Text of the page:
On December 22, 2017, President Trump signed into law the Tax Cuts and Jobs Act, ushering in the most comprehensive tax law changes in thirty-one years.
A significant benefit afforded to business owners is new §199A which provides a 20% qualified business income (QBI) deduction and has the potential to effectively reduce the highest income tax rate from 37% to 29.6%.
While this alert provides a high-level overview of §199A and its limitations, clients should work with their tax advisor to navigate the complex analysis surrounding this planning opportunity.
For starters, the deduction applies to pass through entities and not C corporations. For a business structured as a sole proprietorship, partnership, LLC taxed as a partnership or subchapter S corporation, the deduction will depend on the nature of the business and the owner’s taxable income.
Personal service businesses that provide, for example, health, law, accounting, consulting, financial or brokerage services can take the full deduction if the aggregate taxable income of the owner and spouse (if married filing jointly) is less than $315,000 ($157,500 for all other filers).
The deduction then phases out until it completely disappears for taxable incomes of $415,000 for joint filers ($207,500 for everyone else). So if Linda Lawyer generates $300,000 of taxable income from her real estate practice and her husband’s taxable income is $120,000, their combined income of $420,000 eliminates Linda’s business deduction.
Owners of non-service businesses can also take full advantage of the 20% QBI deduction if taxable income is below $315,000 ($157,500) but unlike service providers, the deduction is not lost once these income thresholds are crossed. Instead, the deduction is capped at the lower of 20% of QBI or the W-2 wage limitation.
To further complicate matters, the W-2 wage limitation is calculated as the greater of (i) 50% of the owner’s share of W-2 wages paid by the business or (ii) 25% of the owner’s share of wages plus 2.5% of the owner’s share of the unadjusted basis of the business assets. Consider the case of John, a 30% owner in a non-service partnership that in 2018 generates $1.2 million of qualified business income, pays $400,000 of wages and has qualified business assets with an original basis of $250,000. John’s QBI deduction is $60,000, calculated as the lesser of:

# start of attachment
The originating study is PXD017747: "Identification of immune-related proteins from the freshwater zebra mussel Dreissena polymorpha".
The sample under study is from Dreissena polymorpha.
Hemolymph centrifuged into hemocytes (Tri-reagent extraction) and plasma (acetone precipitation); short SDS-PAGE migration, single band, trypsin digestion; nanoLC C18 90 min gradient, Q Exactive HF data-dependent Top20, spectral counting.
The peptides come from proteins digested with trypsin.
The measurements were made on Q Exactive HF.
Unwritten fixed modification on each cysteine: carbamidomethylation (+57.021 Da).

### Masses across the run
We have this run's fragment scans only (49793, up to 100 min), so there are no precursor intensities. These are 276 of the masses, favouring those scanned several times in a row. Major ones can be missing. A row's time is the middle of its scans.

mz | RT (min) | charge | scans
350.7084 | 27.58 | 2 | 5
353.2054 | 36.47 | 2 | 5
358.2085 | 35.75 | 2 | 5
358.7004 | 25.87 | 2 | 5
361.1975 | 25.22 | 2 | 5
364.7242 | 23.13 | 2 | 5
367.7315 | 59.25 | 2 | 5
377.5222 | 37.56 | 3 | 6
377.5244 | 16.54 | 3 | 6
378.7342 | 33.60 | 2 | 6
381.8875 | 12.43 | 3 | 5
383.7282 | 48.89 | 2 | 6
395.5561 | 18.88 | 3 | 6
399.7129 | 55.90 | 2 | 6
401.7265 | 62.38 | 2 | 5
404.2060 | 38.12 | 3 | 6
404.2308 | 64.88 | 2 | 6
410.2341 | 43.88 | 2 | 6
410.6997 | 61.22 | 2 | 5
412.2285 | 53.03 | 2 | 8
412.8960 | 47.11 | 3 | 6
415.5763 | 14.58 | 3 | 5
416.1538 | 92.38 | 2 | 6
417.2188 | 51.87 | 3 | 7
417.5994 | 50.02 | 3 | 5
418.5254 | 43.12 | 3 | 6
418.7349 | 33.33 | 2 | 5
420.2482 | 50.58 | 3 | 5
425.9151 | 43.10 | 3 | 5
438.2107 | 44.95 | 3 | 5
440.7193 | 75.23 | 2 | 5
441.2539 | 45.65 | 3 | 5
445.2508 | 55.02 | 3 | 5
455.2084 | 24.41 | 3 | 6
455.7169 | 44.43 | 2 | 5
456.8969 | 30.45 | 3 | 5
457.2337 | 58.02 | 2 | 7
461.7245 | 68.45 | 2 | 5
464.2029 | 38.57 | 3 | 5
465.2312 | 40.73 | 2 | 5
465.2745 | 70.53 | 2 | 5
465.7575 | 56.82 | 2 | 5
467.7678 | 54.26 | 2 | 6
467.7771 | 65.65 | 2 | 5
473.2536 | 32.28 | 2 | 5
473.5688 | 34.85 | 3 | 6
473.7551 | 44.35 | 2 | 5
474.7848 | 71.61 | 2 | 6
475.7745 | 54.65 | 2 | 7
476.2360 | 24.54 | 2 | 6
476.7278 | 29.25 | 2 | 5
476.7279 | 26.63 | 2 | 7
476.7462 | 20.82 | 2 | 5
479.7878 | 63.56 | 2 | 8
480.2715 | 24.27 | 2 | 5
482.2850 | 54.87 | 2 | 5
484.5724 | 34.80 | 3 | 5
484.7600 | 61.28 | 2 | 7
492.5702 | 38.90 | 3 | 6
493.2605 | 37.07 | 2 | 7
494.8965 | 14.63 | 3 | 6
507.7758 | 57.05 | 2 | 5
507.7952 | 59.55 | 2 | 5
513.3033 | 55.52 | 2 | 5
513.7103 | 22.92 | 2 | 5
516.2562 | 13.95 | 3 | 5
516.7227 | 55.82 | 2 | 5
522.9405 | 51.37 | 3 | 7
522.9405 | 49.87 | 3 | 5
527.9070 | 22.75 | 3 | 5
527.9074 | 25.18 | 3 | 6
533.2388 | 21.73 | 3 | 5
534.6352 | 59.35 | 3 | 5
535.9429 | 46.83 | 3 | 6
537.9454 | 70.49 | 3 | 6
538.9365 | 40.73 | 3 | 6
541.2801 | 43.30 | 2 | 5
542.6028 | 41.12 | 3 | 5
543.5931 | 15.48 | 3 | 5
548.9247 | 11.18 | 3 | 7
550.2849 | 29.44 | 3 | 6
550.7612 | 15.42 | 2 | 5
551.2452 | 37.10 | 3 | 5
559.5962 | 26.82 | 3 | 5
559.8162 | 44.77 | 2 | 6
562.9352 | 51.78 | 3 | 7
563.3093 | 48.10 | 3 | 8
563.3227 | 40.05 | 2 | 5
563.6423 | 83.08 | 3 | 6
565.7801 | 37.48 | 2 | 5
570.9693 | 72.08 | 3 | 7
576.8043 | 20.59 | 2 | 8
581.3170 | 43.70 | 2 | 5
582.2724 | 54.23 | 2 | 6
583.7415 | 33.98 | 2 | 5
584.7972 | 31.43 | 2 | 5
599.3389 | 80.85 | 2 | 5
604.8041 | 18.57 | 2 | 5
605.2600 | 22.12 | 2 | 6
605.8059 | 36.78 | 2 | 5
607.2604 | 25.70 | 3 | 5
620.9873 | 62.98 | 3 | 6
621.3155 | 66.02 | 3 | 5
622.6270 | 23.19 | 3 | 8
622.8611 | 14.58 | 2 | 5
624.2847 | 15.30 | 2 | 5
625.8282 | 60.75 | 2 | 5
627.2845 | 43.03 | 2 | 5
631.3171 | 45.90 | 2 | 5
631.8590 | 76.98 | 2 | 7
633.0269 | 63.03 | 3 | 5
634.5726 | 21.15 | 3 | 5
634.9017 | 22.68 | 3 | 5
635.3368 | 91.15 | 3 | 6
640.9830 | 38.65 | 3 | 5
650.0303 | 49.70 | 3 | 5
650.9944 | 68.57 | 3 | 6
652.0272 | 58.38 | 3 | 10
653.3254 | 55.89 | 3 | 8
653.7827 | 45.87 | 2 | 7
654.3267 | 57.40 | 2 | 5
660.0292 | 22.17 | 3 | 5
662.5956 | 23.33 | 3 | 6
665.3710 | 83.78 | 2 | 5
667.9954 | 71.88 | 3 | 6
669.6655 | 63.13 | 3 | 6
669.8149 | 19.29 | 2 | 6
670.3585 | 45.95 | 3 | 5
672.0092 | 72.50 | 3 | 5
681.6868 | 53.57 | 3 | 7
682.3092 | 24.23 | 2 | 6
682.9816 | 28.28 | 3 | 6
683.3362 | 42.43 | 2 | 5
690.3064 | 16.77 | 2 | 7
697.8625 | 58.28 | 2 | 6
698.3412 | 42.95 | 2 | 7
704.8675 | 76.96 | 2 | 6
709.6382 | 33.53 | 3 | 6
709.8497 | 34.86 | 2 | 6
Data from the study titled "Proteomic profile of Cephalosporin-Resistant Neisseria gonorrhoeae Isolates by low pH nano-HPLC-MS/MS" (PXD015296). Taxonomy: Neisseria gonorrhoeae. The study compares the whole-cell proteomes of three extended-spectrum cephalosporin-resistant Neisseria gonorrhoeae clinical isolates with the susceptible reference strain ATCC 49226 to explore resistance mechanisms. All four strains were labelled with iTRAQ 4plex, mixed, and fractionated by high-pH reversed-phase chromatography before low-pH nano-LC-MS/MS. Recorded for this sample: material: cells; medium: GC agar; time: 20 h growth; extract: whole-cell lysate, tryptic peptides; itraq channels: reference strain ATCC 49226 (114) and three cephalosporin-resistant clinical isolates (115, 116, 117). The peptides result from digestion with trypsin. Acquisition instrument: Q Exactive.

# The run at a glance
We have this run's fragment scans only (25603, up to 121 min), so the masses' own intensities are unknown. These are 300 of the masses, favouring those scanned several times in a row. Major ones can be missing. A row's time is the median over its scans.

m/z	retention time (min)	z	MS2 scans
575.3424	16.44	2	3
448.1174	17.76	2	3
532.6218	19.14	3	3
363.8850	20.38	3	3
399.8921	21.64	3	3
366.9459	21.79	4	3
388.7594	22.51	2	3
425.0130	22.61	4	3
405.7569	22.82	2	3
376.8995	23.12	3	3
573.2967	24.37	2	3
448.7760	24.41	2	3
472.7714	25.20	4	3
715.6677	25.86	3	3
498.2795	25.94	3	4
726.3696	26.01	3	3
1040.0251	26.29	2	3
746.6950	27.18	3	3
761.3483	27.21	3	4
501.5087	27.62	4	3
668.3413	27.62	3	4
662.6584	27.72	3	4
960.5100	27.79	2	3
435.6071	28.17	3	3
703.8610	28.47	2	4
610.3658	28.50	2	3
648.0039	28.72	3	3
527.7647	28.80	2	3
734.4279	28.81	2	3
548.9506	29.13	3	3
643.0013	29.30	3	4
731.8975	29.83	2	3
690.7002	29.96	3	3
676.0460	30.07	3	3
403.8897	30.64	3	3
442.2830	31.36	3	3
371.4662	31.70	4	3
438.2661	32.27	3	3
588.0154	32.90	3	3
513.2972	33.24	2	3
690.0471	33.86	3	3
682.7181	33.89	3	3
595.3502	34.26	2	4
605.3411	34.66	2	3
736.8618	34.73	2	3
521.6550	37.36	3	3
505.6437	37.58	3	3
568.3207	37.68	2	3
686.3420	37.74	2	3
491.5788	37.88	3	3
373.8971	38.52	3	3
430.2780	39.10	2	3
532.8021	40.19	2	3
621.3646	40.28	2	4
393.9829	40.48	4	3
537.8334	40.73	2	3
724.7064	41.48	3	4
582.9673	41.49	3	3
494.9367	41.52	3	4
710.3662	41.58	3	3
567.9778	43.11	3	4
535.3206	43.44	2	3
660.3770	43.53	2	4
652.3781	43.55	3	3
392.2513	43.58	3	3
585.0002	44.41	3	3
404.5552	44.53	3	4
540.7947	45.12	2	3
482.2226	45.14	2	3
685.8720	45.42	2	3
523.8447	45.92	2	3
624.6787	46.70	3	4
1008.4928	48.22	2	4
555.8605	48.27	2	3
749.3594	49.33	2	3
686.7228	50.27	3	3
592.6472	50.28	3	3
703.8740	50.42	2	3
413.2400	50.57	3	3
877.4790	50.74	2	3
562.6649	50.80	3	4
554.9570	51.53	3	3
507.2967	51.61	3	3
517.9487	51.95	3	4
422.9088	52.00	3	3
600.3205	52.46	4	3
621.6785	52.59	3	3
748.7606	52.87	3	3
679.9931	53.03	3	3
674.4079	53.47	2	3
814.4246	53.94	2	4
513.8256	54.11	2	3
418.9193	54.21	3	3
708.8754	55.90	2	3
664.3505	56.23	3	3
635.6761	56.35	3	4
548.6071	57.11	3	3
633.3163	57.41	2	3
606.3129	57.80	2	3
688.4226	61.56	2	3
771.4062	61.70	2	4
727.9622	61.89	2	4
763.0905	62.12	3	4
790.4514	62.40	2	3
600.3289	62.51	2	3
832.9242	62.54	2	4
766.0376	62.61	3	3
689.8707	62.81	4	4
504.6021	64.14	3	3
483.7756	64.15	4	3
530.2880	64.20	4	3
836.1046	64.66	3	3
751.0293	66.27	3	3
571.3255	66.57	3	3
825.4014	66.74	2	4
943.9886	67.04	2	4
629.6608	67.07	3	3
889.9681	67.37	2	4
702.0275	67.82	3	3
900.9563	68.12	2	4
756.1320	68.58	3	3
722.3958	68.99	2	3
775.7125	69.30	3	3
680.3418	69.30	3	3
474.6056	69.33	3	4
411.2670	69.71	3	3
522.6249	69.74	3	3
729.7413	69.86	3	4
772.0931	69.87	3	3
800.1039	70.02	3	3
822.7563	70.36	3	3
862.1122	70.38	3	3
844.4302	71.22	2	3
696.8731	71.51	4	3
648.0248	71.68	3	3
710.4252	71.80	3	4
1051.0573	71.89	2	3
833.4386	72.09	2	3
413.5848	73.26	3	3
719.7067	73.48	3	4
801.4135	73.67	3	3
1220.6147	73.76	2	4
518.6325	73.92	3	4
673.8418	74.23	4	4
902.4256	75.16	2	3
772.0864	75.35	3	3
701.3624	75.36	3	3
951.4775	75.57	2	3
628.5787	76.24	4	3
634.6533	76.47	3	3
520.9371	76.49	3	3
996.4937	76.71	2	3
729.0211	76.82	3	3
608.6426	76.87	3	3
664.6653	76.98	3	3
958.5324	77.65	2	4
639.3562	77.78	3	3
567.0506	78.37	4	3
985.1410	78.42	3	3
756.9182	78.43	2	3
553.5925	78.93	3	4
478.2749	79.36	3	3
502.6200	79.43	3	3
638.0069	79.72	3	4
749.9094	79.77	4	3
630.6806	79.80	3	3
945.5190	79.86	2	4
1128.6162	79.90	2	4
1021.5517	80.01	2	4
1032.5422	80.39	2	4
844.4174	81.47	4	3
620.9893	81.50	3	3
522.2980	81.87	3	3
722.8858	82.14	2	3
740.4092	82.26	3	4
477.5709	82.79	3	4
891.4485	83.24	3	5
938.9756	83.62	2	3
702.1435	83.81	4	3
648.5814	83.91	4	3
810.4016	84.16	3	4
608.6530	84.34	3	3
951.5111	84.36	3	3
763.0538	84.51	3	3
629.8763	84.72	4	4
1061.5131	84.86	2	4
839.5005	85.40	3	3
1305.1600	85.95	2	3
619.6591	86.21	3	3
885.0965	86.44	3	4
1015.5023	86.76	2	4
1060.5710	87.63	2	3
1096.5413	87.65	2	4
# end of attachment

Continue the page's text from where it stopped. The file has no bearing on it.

- $72,000 [20% of ($1.2 million x 30% partnership allocation)]; OR
- $60,000 [greater of (a) 50% of ($400,000 x 30% allocation) or (b) 25% of ($400,000 x 30%) plus 2.5% of ($250,000 x 30% allocation).
If John is involved with more than one qualified business, the deduction is computed separately for each business line, with the combined amounts limited to 20% of taxable income.
Takeaway. The 20% QBI deduction is a tremendous planning opportunity that should be explored with the assistance of tax counsel.
If you are interested in learning how to take advantage of the changes in the new tax bill and set yourself up for retirement you can attend one of our FREE private briefings.
DISCLAIMER: Sal Salvo, of the Salvo Wealth Group offers securities and investment advisory services through Summit Equities, Inc., Member of FINRA/SIPC, and financial planning services through Summit Equities Inc.’s affiliate Summit Financial Resources, Inc. This memorandum was produced by Summit Financial Resources, Inc., which provides financial planning services. Securities and investment advisory services are offered through Summit Equities, Inc., Member FINRA/SIPC. 4 Campus Drive, Parsippany, New Jersey 07054. Phone: 973-285-3600, Fax: 973-285-3666. This memorandum is for your information and guidance and is not intended as legal or tax advice. Legal and/or tax counsel should be consulted before any action is taken. 20180110-0032
Approval Code. 20180113-040